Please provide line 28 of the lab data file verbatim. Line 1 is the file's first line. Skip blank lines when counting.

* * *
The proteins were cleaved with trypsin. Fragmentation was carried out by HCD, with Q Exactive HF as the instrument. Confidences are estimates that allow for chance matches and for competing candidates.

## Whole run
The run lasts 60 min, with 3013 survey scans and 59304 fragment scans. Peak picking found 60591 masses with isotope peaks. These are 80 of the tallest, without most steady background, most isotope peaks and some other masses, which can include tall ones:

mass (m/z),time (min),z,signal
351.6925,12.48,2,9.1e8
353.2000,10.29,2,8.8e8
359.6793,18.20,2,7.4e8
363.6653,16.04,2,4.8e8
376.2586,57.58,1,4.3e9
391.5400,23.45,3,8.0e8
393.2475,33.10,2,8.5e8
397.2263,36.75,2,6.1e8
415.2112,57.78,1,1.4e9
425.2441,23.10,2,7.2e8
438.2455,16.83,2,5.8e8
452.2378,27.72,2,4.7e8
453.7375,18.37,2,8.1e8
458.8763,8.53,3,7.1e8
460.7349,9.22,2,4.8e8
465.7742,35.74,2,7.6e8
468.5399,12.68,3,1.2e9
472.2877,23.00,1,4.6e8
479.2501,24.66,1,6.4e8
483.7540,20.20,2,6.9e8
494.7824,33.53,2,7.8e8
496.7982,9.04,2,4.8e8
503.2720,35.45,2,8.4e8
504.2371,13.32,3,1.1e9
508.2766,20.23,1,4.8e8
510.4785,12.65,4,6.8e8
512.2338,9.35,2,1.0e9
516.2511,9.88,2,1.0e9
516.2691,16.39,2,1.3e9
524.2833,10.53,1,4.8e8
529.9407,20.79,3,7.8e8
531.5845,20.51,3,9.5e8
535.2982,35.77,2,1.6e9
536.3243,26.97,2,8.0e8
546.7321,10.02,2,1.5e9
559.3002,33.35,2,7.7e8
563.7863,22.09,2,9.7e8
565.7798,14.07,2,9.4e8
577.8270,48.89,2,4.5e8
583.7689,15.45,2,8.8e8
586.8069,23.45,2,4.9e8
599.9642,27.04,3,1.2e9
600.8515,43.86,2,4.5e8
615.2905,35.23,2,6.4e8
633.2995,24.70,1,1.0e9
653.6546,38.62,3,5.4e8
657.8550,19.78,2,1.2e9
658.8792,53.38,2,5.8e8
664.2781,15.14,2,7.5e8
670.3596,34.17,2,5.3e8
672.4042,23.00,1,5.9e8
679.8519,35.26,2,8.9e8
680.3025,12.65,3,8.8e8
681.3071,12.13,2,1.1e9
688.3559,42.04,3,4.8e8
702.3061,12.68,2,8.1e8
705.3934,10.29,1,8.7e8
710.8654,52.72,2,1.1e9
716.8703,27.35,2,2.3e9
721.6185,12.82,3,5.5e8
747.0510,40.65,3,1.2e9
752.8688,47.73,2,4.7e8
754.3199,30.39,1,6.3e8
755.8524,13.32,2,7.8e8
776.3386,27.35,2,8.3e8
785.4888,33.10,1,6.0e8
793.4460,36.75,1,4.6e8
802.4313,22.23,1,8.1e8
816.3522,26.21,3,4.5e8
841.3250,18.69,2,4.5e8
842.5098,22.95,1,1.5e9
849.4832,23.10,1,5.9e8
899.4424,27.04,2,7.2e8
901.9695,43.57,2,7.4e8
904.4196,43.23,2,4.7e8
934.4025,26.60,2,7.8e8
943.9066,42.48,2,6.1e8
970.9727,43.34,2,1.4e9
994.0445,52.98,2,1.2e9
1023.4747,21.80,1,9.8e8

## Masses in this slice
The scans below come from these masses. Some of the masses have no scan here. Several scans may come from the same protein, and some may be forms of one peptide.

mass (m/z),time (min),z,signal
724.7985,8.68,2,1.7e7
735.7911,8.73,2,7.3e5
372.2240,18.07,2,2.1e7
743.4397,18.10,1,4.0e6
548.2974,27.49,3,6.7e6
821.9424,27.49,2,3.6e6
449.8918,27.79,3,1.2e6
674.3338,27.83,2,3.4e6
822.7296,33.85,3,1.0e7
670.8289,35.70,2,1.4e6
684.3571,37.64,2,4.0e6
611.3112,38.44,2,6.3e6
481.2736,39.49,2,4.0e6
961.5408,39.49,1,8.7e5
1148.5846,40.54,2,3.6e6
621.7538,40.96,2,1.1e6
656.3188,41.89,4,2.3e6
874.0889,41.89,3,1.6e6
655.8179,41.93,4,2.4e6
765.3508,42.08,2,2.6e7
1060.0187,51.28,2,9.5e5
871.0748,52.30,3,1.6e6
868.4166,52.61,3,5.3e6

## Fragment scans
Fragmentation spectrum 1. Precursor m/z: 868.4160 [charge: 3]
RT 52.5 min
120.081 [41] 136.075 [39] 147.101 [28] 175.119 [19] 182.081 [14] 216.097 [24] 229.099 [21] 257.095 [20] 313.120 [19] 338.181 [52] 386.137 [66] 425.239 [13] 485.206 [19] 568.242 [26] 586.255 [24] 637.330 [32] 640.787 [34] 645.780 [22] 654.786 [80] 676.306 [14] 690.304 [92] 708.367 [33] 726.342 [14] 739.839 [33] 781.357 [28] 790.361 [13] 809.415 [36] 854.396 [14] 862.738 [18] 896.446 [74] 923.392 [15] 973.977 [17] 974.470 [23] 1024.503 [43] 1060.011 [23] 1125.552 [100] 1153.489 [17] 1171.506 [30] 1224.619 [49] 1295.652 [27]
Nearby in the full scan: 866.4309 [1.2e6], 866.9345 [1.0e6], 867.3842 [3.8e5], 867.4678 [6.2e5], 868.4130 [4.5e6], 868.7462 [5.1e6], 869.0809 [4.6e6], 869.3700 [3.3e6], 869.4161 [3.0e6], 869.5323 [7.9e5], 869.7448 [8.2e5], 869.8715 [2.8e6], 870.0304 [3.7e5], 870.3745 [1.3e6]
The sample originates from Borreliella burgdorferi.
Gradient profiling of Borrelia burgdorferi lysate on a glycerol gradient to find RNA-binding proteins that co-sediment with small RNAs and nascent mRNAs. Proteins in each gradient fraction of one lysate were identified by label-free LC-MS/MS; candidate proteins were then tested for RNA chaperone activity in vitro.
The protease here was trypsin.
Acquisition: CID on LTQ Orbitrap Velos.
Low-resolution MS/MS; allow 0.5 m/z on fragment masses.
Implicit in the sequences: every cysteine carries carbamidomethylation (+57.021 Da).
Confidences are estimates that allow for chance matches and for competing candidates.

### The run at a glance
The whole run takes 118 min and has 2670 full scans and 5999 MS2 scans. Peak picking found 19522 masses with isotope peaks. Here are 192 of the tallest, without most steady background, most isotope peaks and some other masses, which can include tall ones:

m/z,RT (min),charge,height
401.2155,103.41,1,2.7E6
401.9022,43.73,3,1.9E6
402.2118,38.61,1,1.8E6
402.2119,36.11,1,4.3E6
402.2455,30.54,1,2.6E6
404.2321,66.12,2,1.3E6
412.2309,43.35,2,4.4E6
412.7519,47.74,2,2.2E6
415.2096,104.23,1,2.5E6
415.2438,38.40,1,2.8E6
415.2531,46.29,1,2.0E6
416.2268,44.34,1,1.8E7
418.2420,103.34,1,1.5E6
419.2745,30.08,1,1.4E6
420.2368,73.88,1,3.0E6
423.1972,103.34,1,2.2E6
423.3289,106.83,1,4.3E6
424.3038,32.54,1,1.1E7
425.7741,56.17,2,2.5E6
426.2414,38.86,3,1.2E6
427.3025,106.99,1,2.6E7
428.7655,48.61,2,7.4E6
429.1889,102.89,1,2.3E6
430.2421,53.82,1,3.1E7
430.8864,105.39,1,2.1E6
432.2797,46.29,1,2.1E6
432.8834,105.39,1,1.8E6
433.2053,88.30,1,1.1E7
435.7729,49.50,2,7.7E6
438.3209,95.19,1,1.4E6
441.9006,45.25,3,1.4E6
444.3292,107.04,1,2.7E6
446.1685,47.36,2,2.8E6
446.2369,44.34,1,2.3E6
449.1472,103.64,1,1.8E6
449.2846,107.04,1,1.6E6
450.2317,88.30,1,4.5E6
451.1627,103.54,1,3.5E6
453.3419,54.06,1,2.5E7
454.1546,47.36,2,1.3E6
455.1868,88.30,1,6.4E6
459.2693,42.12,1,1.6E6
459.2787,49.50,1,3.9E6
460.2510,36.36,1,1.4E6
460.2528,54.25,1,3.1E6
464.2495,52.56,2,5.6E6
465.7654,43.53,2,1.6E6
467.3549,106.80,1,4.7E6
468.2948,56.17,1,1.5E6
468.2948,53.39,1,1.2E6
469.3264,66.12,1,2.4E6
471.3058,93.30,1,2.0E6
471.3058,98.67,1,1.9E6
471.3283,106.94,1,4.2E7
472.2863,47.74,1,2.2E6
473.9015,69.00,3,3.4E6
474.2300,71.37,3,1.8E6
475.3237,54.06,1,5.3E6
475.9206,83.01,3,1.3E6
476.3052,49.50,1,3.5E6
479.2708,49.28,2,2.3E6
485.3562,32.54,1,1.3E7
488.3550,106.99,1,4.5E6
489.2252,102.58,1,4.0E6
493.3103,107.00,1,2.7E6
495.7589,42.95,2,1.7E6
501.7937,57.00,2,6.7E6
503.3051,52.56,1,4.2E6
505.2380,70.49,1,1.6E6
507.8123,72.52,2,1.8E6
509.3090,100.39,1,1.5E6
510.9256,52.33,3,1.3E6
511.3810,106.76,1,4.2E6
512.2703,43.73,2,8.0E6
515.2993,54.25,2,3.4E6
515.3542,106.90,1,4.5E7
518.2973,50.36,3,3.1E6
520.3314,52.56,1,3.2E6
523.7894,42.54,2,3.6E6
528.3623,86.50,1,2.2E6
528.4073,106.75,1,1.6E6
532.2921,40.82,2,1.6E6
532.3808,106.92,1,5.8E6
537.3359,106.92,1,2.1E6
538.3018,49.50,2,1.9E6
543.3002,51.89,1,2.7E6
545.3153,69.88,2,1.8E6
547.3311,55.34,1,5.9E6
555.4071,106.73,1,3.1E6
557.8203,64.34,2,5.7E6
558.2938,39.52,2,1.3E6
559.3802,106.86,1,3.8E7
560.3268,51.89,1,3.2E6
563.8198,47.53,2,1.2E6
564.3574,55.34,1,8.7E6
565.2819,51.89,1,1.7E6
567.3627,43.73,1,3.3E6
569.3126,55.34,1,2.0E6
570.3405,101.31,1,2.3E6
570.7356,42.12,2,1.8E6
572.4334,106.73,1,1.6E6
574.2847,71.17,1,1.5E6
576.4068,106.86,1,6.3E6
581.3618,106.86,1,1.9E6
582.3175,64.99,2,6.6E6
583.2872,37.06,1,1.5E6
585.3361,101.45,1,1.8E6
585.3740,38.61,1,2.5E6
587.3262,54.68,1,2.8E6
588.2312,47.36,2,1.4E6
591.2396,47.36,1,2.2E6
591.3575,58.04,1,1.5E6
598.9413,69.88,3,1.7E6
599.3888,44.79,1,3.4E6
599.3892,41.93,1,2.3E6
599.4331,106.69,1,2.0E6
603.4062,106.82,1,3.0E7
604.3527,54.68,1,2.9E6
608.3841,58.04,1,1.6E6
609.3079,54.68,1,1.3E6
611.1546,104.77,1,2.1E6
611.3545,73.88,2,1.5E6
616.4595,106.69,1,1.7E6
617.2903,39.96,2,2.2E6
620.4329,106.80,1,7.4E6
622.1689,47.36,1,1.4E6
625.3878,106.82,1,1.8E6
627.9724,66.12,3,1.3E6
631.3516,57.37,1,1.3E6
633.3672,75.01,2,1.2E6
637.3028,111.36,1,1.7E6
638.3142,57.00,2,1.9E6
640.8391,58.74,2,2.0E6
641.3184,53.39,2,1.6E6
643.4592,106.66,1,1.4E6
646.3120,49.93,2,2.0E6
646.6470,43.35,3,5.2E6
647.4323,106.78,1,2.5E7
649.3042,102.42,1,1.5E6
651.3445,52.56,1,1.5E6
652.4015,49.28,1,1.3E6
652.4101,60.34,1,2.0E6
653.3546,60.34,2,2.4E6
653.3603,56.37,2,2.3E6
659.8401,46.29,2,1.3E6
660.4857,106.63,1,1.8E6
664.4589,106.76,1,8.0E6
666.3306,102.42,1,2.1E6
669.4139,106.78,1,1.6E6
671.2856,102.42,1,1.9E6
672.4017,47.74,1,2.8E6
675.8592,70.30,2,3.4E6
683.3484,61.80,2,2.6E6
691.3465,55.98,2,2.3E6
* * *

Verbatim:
504.2371,13.32,3,1.1e9